The Minnesota Timberwolves’ offense has been a hot mess through the first eight games of the NBA season. The Wolves’ 109.9 offensive rating ranks 23rd in the league, and everything has looked awkward and clunky on that end.
There are a lot of reasons for the offense’s issues, but they start with the man who runs the show. D’Angelo Russell was a major positive force on Minnesota’s offense last year despite struggling with scoring efficiency because he orchestrated the offense with his signature pace and playmaking. So far this season, though, Russell’s style has clashed with that of the Wolves and their other personnel, resulting in a disorganized attack that is perennially stuck in the mud.
Minnesota’s pace goes from 100.4 possessions per 48 minutes with Russell to 104.4 when Russell is off the court per PBP Stats. That may not sound like a lot, but it’s the difference between the third-highest paced team (Golden State Warriors) and the 18th (Orlando Magic).
When Russell is in, the Wolves are slow to get into half-court offense. This corners them into desperate decisions that create contested shots, turnovers and opposing run-outs. Everyone is just kinda standing around, looking at the ball and waiting for something to happen; that’s not specific to Russell, but he is one of the main perpetrators.
That lethargy is apparent in the numbers. Minnesota’s offensive rating plummets from 118.8 without Russell to 105.5 with him according to PBP Stats.
The slow start shouldn’t all be pinned on Russell. But while it’s true that the other Wolves starters are struggling, Rudy Gobert is the only other one of the five with a negative double-digit mark in on/off offensive rating. Given that his minutes are generally paired with Russell, that doesn’t feel like a coincidence.
The pick-and-roll partnership with Gobert was supposed to be a salve for Russell, but instead it has been a source of frustration. The chemistry between the two is way off, leading to ill-timed passes and seemingly simple dishes clanging off Gobert’s hands.
Russell’s individual numbers paint an ugly picture. Last season, he averaged a career-high 7.1 assists and limited turnovers to 2.5 per game per Basketball-Reference; this year, those numbers are 5.8 and 3.1, respectively. His assist-to-turnover ratio would be his worst mark since his third season, before he was an All-Star.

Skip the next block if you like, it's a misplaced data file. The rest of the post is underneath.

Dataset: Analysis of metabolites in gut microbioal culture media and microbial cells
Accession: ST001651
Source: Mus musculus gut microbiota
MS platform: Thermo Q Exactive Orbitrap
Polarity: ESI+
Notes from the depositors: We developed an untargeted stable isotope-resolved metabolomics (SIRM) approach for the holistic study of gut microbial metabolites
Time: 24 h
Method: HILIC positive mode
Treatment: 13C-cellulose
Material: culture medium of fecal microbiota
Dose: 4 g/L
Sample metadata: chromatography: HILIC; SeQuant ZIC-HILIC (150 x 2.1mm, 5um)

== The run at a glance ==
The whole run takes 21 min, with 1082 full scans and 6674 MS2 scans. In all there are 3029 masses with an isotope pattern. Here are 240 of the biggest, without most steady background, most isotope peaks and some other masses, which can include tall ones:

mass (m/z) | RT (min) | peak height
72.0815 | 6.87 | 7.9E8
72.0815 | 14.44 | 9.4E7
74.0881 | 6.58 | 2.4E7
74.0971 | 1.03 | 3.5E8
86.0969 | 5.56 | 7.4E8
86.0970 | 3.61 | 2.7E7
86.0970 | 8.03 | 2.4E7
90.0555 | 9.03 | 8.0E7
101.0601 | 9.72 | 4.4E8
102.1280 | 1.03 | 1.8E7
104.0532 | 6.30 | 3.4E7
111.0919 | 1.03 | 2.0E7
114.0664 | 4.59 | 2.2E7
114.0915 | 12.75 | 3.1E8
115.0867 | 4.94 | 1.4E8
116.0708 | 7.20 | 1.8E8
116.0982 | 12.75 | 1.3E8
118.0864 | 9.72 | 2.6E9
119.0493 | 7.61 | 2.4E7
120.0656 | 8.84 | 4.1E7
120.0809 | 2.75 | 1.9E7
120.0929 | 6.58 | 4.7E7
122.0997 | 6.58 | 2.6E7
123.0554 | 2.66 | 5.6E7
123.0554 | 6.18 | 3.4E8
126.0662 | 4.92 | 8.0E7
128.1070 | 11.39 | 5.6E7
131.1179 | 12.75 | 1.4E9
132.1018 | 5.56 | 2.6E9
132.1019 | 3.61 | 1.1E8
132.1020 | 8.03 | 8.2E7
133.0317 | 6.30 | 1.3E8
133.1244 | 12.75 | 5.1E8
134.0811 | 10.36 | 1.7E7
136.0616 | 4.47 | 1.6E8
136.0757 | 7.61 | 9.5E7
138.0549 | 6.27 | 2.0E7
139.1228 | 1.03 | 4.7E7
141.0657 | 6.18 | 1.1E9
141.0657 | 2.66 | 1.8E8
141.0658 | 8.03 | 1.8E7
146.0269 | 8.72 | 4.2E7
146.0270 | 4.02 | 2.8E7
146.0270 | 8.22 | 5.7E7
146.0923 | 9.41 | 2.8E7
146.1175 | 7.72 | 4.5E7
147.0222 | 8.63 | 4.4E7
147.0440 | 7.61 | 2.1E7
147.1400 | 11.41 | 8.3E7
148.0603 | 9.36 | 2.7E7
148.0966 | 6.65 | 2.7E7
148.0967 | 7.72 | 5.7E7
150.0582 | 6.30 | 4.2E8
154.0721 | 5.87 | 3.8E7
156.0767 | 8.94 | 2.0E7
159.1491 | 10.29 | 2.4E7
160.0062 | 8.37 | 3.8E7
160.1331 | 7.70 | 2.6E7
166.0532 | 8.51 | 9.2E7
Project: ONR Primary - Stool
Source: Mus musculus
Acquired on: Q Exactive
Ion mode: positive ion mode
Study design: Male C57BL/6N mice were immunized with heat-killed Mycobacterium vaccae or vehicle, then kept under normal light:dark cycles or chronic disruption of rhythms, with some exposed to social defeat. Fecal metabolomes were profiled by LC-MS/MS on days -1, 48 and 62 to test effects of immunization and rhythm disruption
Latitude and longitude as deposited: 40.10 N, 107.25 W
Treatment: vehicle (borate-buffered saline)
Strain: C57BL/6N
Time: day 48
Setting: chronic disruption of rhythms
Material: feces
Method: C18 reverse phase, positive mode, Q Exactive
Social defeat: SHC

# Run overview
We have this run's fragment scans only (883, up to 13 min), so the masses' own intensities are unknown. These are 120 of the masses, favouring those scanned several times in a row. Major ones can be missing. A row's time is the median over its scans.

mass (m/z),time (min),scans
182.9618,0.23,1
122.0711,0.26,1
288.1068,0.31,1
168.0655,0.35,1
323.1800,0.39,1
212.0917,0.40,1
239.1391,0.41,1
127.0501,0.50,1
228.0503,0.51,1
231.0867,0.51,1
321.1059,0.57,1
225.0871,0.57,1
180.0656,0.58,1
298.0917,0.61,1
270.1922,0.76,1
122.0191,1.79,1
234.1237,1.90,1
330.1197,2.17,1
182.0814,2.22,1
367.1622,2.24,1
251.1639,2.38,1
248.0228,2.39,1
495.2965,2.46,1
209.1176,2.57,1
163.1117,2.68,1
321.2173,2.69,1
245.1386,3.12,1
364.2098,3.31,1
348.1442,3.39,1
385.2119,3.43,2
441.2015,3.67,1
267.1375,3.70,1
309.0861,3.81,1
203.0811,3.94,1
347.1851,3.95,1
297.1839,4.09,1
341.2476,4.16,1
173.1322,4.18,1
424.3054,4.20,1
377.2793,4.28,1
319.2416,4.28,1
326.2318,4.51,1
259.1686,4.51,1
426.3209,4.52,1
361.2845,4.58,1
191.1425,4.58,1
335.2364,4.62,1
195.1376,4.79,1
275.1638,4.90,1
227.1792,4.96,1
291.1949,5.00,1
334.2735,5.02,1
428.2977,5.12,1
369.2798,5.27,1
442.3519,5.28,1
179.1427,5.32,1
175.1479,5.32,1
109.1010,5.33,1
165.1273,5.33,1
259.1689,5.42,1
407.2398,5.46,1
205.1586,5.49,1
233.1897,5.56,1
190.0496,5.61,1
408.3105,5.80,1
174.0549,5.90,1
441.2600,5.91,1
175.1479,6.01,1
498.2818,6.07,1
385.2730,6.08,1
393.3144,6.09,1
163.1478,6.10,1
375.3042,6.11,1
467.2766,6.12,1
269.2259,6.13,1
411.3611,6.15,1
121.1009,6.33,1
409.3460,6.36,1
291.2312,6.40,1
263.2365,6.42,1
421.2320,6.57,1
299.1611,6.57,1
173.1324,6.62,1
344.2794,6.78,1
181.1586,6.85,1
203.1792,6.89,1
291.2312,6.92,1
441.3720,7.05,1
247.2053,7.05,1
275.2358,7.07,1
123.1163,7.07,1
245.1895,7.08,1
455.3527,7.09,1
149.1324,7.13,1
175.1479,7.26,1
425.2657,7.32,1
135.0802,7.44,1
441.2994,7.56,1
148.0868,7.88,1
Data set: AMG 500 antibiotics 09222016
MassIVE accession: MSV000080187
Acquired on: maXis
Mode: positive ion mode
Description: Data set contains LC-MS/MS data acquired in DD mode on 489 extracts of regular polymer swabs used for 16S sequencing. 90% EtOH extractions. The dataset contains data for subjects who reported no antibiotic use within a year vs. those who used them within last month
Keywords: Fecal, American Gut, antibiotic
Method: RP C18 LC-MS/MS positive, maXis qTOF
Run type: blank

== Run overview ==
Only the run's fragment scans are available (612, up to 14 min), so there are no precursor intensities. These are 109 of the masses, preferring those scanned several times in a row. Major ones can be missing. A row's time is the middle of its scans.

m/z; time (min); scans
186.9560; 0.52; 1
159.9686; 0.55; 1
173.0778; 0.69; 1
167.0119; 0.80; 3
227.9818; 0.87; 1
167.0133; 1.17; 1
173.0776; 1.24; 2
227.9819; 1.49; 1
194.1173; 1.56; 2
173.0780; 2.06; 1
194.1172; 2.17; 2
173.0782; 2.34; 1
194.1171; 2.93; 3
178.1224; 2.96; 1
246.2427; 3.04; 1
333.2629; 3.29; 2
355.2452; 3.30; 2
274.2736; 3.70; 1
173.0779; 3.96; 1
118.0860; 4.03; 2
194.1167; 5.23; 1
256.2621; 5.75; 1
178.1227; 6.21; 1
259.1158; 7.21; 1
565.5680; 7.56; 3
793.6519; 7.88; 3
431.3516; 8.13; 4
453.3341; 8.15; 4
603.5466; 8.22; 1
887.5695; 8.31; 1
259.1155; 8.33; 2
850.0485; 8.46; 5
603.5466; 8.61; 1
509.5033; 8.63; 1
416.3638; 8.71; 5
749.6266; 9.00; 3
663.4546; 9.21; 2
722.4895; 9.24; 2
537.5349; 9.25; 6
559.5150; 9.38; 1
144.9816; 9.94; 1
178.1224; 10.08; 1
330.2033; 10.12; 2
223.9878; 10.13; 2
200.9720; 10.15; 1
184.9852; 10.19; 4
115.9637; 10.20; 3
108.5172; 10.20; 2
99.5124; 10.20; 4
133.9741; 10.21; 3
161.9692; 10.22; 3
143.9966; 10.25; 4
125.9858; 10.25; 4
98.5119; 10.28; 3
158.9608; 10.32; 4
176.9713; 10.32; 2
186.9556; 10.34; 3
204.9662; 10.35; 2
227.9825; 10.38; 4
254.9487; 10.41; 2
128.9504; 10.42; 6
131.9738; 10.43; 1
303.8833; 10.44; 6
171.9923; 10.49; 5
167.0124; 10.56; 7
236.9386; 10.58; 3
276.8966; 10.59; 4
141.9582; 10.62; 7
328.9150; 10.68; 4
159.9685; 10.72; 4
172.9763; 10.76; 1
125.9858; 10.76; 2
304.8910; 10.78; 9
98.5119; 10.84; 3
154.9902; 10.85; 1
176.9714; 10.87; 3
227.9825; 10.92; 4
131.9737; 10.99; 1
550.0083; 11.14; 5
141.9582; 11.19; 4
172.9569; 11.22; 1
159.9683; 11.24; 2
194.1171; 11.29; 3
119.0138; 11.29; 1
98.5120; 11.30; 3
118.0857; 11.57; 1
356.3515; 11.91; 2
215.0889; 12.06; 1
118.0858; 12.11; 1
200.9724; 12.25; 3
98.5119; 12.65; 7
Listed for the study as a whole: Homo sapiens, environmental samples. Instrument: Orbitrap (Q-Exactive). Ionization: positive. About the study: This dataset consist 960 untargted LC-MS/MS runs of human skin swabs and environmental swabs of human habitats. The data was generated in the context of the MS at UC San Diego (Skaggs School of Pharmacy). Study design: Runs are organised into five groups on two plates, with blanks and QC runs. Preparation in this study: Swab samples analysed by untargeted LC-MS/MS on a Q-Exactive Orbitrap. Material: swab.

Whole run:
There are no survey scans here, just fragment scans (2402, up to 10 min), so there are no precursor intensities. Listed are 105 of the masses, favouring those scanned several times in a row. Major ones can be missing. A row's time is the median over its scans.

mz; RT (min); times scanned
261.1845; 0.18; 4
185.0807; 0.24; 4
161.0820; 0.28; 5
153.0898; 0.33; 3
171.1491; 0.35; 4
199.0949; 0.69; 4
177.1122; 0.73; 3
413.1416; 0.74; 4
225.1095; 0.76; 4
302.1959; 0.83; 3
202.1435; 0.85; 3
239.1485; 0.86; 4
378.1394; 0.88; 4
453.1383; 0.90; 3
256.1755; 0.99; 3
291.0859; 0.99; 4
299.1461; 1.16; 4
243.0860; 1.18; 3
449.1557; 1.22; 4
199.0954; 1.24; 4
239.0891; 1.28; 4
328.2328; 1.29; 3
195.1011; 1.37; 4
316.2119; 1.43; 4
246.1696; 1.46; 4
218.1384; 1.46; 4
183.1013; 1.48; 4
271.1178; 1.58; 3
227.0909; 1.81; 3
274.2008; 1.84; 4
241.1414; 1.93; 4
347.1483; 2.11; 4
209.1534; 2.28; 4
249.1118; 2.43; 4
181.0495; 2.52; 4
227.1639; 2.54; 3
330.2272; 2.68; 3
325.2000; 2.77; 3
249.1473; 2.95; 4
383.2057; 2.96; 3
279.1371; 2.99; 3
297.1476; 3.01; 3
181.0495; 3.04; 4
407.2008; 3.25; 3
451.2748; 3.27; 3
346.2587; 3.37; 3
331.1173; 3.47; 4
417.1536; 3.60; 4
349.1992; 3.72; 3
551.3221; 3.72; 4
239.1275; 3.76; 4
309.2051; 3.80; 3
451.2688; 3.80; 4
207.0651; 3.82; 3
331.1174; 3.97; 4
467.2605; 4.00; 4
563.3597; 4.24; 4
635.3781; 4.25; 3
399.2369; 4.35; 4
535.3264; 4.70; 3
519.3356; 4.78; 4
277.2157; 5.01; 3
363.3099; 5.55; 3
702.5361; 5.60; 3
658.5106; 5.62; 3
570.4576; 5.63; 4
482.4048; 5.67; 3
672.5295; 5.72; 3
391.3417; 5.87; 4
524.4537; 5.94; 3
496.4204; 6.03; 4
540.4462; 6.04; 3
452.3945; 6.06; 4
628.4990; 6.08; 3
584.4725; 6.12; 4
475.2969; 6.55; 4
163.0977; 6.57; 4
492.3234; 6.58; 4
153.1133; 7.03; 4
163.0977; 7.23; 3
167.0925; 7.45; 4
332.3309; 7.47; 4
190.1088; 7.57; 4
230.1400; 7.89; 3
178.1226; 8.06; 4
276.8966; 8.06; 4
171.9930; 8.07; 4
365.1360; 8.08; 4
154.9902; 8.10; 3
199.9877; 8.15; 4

Some of his most frustrating giveaways have come when he does try to push the ball in transitioning from defense to offense.
These are sloppy mistakes, and they cut the legs out from the type of high-octane play that Minnesota’s athletes thrived in last season.
The below clip against the Suns is a pretty good encapsulation of D-Lo and the offense’s problems: Everything is haphazard and apathetic, and it hurts the Wolves on both ends.
Russell’s scoring woes aren’t helping, either. He’s shooting just 46.2% on shots between zero and three feet from the basket according to Basketball-Reference, and he’s still taking a very small share of his shots from that range after attacking the rim more often in the preseason.
This lack of explosion hampers Minnesota, and is particularly evident in the clip below. Two open looks at the basket turn into lofting floaters/jumpers. He’s just not a guy who puts pressure on the basket.
The long ball is also a source of concern for Russell’s game. Not only is he shooting an uncharacteristically subpar 27.9% from 3, Basketball-Reference indicates his 3-point attempt rate (41.3%) is his lowest since his rookie season. If you’re searching for the reason Russell’s points per game has dropped from 18.1 to 14.0, that’s the place to start.
I believe there is a mechanical fix that will help elevate Russell’s accuracy, if he addresses it. On misses, Russell often seems to wait too long to release, ruining the momentum of his form and causing him to leave shots short. When Russell shoots while still using his upward force, the shot has a much smoother rhythm and is more likely to go in.
Some natural progression in shot-making will help alleviate these problems; Russell is simply a better player than he has shown in this small sample size. But what can he and the Wolves do to get him — and, they hope, the offense with him — out of this funk?
Aside from refocusing his shooting mechanics, Minnesota’s staff could run him more pick-and-roll plays. The only way to establish chemistry with Gobert is game reps, but Russell isn’t even running the play type as frequently as he did last year per NBA.com. In fact, even Anthony Edwards is playing as the pick-and-roll ball handler more often than Russell.
Another tactic Chris Finch and Co. should consider is playing Russell more often with Minnesota’s pace-pushers. Both Jaylen Nowell and Taurean Prince have a pace differential of at least plus-three possessions per PBP Stats; perhaps matching Russell’s minutes to theirs would encourage him to elevate the tempo.
Jordan McLaughlin is plus-1.4 in pace and can take some point guard duties off Russell’s shoulders. Ultimately, though, Russell needs to consciously work on getting Minnesota into its sets with more urgency.
Given how much the ball is in his hands, the Timberwolves’ offense will, at least to some degree, go as Russell goes. That means figuring out the adjustments that will unlock him should be Finch’s top priority.
The good news is there’s still plenty of time for that to happen.